In short, as coaches and parents we are sometimes blinded by pursuing the win, or pushing our child to continue in a sport they are no longer interested in, simply because we can see the team or the child’s full potential and feel it’s our responsibility to ensure their success at all costs. In reality it is our responsibility to ensure that these girls have a voice and have proper guidance when they are contemplating a decision to either play or quit. This decision will be the one of the largest and hardest decisions a child will have to make; they should be able to turn to their coach and or parents for guidance and understanding. My youngest daughter, who is 12, was recently faced with this very decision and she had a very hard time communicating to me that she did not want to play softball anymore because she was worried about how I would take it. I reassured her that it was 100% her decision and that I would never want to have her play something just because she thought it would make me happy. Tears rolling down her face she told me she didn’t want to play anymore, and while that decision was hard for me to hear, I have to respect her decision. So now, instead of bonding over softball, we will bond over her love of writing stories and I am 100% OK with that.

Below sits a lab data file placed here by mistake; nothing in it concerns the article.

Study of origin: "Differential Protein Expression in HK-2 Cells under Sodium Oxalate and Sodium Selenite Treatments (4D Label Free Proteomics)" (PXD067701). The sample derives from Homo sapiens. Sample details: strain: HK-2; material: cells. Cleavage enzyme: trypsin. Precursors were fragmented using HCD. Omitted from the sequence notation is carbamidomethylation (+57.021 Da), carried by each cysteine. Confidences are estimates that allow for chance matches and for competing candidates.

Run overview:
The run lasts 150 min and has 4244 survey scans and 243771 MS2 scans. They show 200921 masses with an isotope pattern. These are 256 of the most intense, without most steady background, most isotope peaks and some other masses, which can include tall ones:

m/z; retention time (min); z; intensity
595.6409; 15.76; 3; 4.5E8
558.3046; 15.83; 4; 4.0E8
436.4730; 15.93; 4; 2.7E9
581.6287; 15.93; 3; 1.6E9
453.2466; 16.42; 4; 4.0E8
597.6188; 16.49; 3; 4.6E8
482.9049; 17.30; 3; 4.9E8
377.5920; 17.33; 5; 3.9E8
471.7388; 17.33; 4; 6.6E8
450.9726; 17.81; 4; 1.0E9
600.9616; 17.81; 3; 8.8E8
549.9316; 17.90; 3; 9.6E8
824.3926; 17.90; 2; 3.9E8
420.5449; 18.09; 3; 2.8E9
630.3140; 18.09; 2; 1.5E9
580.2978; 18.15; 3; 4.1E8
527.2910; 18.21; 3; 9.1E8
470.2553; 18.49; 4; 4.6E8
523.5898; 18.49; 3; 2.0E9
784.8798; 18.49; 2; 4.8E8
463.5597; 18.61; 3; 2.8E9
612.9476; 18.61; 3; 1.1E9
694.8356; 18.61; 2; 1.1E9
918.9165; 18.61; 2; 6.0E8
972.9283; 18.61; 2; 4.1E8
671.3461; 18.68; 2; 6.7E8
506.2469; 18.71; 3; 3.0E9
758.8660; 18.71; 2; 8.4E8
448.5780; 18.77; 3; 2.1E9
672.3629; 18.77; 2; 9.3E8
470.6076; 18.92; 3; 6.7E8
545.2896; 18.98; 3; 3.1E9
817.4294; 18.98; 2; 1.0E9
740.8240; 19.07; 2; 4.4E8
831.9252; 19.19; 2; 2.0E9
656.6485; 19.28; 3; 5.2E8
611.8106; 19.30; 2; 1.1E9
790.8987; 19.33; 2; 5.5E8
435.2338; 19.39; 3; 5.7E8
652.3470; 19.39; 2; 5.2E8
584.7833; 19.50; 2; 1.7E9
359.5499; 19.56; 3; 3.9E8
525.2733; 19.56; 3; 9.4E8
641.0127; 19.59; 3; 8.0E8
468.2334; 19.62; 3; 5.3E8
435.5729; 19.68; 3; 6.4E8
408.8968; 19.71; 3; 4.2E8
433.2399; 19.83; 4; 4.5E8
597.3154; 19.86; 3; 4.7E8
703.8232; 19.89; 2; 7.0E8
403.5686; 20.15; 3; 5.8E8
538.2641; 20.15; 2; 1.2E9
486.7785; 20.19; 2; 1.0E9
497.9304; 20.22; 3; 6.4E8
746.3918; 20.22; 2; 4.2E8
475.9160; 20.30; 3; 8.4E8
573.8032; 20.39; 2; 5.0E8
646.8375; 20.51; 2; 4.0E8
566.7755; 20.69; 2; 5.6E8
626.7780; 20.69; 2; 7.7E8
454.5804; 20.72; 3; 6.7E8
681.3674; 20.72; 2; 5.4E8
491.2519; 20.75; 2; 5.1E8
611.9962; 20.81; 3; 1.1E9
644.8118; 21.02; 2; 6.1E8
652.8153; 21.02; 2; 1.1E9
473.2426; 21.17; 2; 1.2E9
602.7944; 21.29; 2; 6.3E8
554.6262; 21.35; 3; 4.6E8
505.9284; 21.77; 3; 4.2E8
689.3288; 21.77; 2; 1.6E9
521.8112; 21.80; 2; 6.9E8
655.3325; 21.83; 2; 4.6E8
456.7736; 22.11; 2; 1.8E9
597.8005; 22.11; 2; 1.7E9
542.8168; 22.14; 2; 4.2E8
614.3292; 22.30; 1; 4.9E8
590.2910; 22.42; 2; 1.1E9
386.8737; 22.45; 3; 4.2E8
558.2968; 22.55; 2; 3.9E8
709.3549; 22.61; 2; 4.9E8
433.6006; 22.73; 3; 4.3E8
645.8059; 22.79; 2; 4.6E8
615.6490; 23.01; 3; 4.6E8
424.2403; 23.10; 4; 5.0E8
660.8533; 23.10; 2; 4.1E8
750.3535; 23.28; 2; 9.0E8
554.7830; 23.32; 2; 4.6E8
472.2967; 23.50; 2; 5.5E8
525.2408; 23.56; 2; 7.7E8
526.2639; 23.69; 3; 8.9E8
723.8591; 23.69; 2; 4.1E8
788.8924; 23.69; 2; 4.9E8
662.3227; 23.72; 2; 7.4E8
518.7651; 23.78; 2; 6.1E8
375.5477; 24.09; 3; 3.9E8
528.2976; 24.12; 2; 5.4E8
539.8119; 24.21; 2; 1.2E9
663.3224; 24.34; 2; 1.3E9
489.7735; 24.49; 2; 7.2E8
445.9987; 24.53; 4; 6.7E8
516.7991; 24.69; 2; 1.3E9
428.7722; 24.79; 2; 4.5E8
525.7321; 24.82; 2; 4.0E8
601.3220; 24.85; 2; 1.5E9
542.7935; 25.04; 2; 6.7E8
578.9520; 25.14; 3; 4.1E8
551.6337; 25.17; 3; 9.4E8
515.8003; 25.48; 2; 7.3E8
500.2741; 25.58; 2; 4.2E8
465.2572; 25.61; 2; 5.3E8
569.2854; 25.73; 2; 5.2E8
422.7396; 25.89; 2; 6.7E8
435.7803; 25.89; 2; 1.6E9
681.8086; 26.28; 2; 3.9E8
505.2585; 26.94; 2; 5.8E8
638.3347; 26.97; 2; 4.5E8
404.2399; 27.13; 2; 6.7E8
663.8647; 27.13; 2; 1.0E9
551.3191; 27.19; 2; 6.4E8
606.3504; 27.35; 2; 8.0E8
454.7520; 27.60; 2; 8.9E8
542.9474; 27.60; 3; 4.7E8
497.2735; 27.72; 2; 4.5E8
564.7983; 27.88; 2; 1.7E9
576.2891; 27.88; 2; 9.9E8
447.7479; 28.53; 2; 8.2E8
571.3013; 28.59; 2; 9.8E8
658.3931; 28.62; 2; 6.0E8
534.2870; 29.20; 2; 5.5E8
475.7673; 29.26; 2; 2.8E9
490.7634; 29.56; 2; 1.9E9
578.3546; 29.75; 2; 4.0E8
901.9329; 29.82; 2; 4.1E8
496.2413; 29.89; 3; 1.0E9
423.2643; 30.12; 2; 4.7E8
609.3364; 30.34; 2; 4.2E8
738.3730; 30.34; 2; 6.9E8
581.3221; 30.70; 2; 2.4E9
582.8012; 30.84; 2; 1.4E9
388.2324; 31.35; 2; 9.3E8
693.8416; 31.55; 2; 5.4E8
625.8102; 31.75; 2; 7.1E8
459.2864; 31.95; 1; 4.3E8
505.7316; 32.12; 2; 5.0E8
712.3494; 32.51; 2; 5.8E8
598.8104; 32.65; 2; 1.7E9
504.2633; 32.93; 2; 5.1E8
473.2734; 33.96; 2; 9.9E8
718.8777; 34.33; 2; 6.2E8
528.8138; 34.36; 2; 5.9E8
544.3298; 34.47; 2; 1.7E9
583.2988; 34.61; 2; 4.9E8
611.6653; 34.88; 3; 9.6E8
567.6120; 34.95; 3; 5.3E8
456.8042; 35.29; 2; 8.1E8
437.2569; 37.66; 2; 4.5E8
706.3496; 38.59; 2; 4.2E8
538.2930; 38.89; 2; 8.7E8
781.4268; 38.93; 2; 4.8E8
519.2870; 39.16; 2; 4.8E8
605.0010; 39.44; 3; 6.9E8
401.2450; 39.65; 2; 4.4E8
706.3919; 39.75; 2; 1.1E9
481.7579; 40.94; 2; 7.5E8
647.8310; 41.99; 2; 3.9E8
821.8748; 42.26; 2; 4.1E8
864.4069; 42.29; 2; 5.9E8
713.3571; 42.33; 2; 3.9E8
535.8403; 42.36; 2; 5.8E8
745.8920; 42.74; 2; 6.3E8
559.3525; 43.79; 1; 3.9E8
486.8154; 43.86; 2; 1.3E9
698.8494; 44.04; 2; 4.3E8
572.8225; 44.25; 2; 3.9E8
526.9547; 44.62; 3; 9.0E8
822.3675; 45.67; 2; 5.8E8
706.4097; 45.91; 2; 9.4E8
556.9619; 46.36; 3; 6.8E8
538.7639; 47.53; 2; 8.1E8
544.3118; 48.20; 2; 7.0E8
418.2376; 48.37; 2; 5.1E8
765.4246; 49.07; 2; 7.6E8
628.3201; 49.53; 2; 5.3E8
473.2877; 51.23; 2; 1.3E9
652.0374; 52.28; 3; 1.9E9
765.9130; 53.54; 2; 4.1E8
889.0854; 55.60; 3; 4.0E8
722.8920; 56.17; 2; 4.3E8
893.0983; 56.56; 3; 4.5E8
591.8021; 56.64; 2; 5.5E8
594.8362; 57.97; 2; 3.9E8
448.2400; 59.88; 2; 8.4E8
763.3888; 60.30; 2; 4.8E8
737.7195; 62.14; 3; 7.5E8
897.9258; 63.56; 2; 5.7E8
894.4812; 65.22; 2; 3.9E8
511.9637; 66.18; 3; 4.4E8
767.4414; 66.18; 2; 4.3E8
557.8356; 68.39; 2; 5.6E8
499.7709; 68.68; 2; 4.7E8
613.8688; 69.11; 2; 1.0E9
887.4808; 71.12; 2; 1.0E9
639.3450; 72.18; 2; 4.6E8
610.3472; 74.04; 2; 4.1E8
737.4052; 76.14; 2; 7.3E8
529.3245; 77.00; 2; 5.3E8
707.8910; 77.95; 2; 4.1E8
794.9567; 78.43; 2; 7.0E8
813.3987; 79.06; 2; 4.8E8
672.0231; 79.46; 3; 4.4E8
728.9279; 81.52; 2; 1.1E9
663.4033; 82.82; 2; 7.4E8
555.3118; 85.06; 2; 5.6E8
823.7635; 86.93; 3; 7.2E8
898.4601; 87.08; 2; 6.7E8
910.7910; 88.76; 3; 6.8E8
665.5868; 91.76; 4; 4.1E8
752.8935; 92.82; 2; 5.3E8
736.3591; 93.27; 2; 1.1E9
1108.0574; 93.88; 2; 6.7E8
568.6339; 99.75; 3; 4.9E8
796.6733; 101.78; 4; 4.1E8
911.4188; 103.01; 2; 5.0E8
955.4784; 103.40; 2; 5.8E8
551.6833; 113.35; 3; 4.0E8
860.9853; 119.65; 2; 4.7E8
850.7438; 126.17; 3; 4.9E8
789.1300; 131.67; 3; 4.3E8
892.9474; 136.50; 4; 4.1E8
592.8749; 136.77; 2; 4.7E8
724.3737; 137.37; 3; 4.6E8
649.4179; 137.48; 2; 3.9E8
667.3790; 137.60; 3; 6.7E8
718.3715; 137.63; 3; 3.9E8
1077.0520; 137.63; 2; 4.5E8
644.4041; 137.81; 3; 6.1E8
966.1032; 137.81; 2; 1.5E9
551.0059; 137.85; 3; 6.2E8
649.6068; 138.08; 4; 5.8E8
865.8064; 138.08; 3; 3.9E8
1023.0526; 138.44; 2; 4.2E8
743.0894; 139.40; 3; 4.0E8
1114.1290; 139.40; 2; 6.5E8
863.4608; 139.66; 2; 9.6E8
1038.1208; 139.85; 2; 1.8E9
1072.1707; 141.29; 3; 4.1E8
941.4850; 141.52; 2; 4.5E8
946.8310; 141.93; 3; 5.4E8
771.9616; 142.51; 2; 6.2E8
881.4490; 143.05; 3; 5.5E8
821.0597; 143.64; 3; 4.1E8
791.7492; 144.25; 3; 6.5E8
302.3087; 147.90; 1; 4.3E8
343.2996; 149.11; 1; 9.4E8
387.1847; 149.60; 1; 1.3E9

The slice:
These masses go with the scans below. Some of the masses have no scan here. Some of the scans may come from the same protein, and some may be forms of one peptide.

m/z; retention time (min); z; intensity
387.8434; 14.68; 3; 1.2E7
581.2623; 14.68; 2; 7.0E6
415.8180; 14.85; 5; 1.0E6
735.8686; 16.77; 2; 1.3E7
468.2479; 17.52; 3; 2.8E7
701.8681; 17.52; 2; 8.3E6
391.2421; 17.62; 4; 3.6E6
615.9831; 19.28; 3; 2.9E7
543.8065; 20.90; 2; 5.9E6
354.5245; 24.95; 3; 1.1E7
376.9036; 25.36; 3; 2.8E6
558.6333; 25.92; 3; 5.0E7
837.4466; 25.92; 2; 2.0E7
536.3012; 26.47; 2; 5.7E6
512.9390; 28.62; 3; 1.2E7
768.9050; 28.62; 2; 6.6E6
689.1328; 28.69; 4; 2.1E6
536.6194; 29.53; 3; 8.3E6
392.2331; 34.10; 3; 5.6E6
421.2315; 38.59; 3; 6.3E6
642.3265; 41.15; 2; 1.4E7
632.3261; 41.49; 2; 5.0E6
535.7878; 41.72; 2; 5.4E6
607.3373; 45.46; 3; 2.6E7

As coaches and parents there are some things we can do to cultivate the love for the game within our players. The easiest way to do this is by taking time to share stories of your softball player in their younger years, talk about how excited they would get when they were learning how to catch a pop up or the determination on their face when they were being taught how to bunt. As a coach be sure to talk about your proudest moments with your team and how they made you feel at the core of your being. Make practice fun, work on things they may never actually have to do; making a jumping catch at the center field fence to steal someone’s home run away. Work on things they are afraid to do; diving for a ball to give them butterfly’s in their stomach and to instill an excitement in them when they are trying to accomplish something they never thought they could do. Those seemingly small things add up quickly and will help softball live in the hearts of your player(s) forever.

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Renee Ferguson

Renee Ferguson

Renee Ferguson Renee has over 30 years of combined playing and coaching experience at the select and college levels. After a 3 year stint as Division I, Morgan State University’s pitching coach; Renee was appointed the Head Women’s softball Coaching position at Anne Arundel Community College in Maryland. Where she lead the Pioneer Softball team to an 8th place finish, in the NJCAA DIII Nationals in Rochester MN after taking the helm only weeks before the 2013 season started. Renee’s goal is to instill the love and passion that she has for the game, into each and every one of her players and students.